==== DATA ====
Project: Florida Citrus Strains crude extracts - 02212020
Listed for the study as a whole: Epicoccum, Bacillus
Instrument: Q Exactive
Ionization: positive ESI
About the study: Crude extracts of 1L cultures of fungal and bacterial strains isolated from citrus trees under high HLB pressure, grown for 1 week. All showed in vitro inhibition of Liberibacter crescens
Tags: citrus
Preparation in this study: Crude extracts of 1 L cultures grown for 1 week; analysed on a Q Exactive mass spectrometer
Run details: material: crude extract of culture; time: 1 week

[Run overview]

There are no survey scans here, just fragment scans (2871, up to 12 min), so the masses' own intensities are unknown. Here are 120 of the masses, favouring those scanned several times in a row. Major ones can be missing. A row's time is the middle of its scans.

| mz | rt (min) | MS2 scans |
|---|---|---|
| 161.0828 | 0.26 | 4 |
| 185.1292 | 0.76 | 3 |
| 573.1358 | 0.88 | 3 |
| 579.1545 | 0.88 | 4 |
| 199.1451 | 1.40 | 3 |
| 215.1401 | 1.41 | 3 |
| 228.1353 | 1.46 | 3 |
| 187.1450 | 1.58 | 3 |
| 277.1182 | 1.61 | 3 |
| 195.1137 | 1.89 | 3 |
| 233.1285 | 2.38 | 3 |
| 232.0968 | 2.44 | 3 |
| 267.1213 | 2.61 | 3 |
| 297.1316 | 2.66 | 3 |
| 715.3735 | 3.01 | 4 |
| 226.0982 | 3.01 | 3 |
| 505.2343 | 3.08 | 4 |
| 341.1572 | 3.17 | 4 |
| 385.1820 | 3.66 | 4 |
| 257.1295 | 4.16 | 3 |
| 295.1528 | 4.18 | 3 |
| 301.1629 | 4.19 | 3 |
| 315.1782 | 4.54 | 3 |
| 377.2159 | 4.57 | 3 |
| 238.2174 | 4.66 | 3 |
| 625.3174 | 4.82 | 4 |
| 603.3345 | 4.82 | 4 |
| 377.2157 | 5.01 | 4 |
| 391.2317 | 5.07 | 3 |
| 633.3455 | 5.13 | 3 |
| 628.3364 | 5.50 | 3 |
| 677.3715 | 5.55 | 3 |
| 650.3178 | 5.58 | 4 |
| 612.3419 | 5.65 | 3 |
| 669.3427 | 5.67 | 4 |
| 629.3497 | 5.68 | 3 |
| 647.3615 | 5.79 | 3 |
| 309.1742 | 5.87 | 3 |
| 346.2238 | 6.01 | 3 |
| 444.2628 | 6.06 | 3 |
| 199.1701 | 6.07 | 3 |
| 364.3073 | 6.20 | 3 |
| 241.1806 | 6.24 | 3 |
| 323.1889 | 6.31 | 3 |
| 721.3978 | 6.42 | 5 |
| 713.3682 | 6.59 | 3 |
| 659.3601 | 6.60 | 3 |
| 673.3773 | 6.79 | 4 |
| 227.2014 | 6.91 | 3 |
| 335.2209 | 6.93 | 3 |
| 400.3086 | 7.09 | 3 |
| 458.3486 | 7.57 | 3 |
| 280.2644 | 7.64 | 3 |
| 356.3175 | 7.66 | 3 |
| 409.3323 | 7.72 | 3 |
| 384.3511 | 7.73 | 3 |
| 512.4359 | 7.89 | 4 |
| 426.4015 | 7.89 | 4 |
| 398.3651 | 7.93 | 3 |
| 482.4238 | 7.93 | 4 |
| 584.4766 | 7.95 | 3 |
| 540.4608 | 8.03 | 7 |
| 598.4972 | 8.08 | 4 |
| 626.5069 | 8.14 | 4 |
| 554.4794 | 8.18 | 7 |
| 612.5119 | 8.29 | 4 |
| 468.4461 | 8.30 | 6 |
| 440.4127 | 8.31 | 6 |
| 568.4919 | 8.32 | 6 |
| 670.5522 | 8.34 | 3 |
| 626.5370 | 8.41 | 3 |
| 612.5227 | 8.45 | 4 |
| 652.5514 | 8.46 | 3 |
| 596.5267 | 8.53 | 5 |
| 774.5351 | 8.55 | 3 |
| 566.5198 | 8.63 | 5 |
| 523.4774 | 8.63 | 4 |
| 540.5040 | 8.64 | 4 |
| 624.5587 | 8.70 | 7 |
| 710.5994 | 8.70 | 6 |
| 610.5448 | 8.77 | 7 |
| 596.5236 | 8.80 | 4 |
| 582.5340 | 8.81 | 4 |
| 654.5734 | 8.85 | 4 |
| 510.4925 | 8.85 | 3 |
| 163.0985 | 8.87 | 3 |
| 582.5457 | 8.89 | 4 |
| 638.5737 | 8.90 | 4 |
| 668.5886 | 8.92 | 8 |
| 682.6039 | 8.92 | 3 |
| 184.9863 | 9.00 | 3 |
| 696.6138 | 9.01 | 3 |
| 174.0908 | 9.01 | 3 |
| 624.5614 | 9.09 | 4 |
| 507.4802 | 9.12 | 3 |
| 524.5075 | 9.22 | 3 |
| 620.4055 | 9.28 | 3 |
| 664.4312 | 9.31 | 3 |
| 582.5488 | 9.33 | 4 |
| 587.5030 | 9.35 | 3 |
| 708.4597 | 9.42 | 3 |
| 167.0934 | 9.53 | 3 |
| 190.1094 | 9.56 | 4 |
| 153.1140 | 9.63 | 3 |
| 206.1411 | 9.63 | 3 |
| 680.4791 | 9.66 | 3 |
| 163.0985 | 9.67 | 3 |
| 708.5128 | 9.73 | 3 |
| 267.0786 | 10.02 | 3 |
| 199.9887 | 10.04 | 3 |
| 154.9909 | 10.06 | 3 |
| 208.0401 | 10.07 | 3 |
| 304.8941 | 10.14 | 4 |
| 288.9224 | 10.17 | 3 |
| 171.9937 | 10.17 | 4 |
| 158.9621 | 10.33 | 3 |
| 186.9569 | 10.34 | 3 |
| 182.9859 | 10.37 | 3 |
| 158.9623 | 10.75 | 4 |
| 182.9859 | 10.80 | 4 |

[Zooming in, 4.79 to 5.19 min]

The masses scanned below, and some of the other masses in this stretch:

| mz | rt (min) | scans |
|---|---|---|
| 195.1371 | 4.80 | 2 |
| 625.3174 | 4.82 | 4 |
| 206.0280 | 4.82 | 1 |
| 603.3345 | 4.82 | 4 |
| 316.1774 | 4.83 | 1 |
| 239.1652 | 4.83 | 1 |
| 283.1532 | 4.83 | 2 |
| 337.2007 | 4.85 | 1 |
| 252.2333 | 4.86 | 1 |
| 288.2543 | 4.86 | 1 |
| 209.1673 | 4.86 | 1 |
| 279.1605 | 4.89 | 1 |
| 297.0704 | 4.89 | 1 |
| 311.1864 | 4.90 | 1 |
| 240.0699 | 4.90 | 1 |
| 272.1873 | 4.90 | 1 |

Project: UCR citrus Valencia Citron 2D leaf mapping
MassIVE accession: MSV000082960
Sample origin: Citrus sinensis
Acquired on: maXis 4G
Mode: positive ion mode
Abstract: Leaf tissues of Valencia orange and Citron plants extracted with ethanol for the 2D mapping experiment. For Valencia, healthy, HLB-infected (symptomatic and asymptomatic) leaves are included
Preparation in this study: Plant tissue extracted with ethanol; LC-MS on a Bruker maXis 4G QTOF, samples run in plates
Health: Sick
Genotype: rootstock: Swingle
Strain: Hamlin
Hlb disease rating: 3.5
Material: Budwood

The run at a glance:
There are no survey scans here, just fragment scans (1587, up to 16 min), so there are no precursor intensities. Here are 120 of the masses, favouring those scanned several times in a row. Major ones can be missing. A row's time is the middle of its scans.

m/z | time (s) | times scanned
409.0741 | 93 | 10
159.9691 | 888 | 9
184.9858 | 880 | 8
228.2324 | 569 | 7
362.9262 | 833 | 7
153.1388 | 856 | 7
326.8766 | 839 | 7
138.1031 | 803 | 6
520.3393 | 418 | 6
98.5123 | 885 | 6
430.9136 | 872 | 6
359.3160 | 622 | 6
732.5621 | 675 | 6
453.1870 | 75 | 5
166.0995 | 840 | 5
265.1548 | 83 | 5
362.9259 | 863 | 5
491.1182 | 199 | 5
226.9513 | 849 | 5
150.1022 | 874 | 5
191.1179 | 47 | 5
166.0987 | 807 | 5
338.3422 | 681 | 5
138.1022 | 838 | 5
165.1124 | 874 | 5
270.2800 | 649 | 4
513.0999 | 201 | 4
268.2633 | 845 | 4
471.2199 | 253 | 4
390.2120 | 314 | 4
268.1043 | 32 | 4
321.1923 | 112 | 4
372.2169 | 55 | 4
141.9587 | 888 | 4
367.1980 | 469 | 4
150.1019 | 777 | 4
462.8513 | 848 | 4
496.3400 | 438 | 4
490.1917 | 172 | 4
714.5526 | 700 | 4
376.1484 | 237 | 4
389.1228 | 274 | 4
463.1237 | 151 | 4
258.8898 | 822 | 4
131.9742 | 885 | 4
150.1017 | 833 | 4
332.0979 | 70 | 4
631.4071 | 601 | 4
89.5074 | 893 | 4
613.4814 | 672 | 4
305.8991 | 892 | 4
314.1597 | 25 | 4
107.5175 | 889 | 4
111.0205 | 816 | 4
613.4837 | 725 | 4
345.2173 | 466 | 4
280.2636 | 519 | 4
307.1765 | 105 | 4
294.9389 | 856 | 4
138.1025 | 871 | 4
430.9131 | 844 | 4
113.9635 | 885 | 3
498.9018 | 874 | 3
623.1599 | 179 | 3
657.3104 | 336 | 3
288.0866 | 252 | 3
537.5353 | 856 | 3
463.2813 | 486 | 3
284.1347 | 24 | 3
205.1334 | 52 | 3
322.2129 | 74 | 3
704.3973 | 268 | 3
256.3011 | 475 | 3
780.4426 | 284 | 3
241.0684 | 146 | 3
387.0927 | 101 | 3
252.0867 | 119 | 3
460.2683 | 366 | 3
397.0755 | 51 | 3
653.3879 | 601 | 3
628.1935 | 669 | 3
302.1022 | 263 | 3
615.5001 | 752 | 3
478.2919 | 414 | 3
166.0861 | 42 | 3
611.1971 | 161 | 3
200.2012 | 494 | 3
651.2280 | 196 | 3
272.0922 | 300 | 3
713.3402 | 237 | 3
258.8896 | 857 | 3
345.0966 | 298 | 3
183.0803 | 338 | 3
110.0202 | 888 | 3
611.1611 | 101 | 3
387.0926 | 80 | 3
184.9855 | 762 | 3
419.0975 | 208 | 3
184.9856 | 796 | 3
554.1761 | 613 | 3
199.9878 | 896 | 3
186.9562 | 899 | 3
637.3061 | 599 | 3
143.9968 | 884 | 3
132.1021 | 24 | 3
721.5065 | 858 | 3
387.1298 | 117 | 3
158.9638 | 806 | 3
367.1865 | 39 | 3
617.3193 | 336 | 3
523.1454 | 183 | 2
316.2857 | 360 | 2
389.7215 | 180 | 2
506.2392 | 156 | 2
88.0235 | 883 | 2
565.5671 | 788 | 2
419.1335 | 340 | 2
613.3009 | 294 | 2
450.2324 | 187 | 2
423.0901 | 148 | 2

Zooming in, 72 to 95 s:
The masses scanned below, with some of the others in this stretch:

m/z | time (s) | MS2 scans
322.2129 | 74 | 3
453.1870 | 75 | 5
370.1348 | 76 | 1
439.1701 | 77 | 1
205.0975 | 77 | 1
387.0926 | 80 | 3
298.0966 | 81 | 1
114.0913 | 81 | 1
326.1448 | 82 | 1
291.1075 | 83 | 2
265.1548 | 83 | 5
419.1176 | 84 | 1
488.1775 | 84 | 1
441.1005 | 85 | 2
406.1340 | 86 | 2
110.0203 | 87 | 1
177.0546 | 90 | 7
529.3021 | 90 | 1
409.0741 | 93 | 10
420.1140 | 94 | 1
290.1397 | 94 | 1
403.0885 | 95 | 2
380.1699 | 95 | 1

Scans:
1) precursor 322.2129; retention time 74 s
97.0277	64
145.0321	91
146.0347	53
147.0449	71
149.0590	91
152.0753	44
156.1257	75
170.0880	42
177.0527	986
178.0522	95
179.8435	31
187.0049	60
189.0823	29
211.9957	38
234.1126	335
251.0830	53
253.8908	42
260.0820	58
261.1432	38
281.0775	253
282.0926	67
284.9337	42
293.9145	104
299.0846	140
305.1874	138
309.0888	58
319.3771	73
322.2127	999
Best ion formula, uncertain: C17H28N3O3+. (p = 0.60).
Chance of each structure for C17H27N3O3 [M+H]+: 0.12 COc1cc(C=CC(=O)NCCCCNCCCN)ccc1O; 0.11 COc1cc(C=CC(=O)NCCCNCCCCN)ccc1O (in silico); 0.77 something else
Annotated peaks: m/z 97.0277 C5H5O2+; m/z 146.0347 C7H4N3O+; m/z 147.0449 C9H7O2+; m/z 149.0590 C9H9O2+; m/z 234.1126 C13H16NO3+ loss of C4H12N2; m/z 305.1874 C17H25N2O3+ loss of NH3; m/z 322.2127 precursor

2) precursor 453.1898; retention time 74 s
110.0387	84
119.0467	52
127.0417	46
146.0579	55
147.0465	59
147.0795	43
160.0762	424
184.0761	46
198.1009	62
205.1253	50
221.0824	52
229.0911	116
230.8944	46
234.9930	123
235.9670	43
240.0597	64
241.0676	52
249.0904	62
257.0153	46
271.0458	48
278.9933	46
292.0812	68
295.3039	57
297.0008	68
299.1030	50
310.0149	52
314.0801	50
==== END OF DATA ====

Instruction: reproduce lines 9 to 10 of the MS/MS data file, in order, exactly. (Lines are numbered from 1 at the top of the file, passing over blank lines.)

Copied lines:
[Run overview]

There are no survey scans here, just fragment scans (2871, up to 12 min), so the masses' own intensities are unknown. Here are 120 of the masses, favouring those scanned several times in a row. Major ones can be missing. A row's time is the middle of its scans.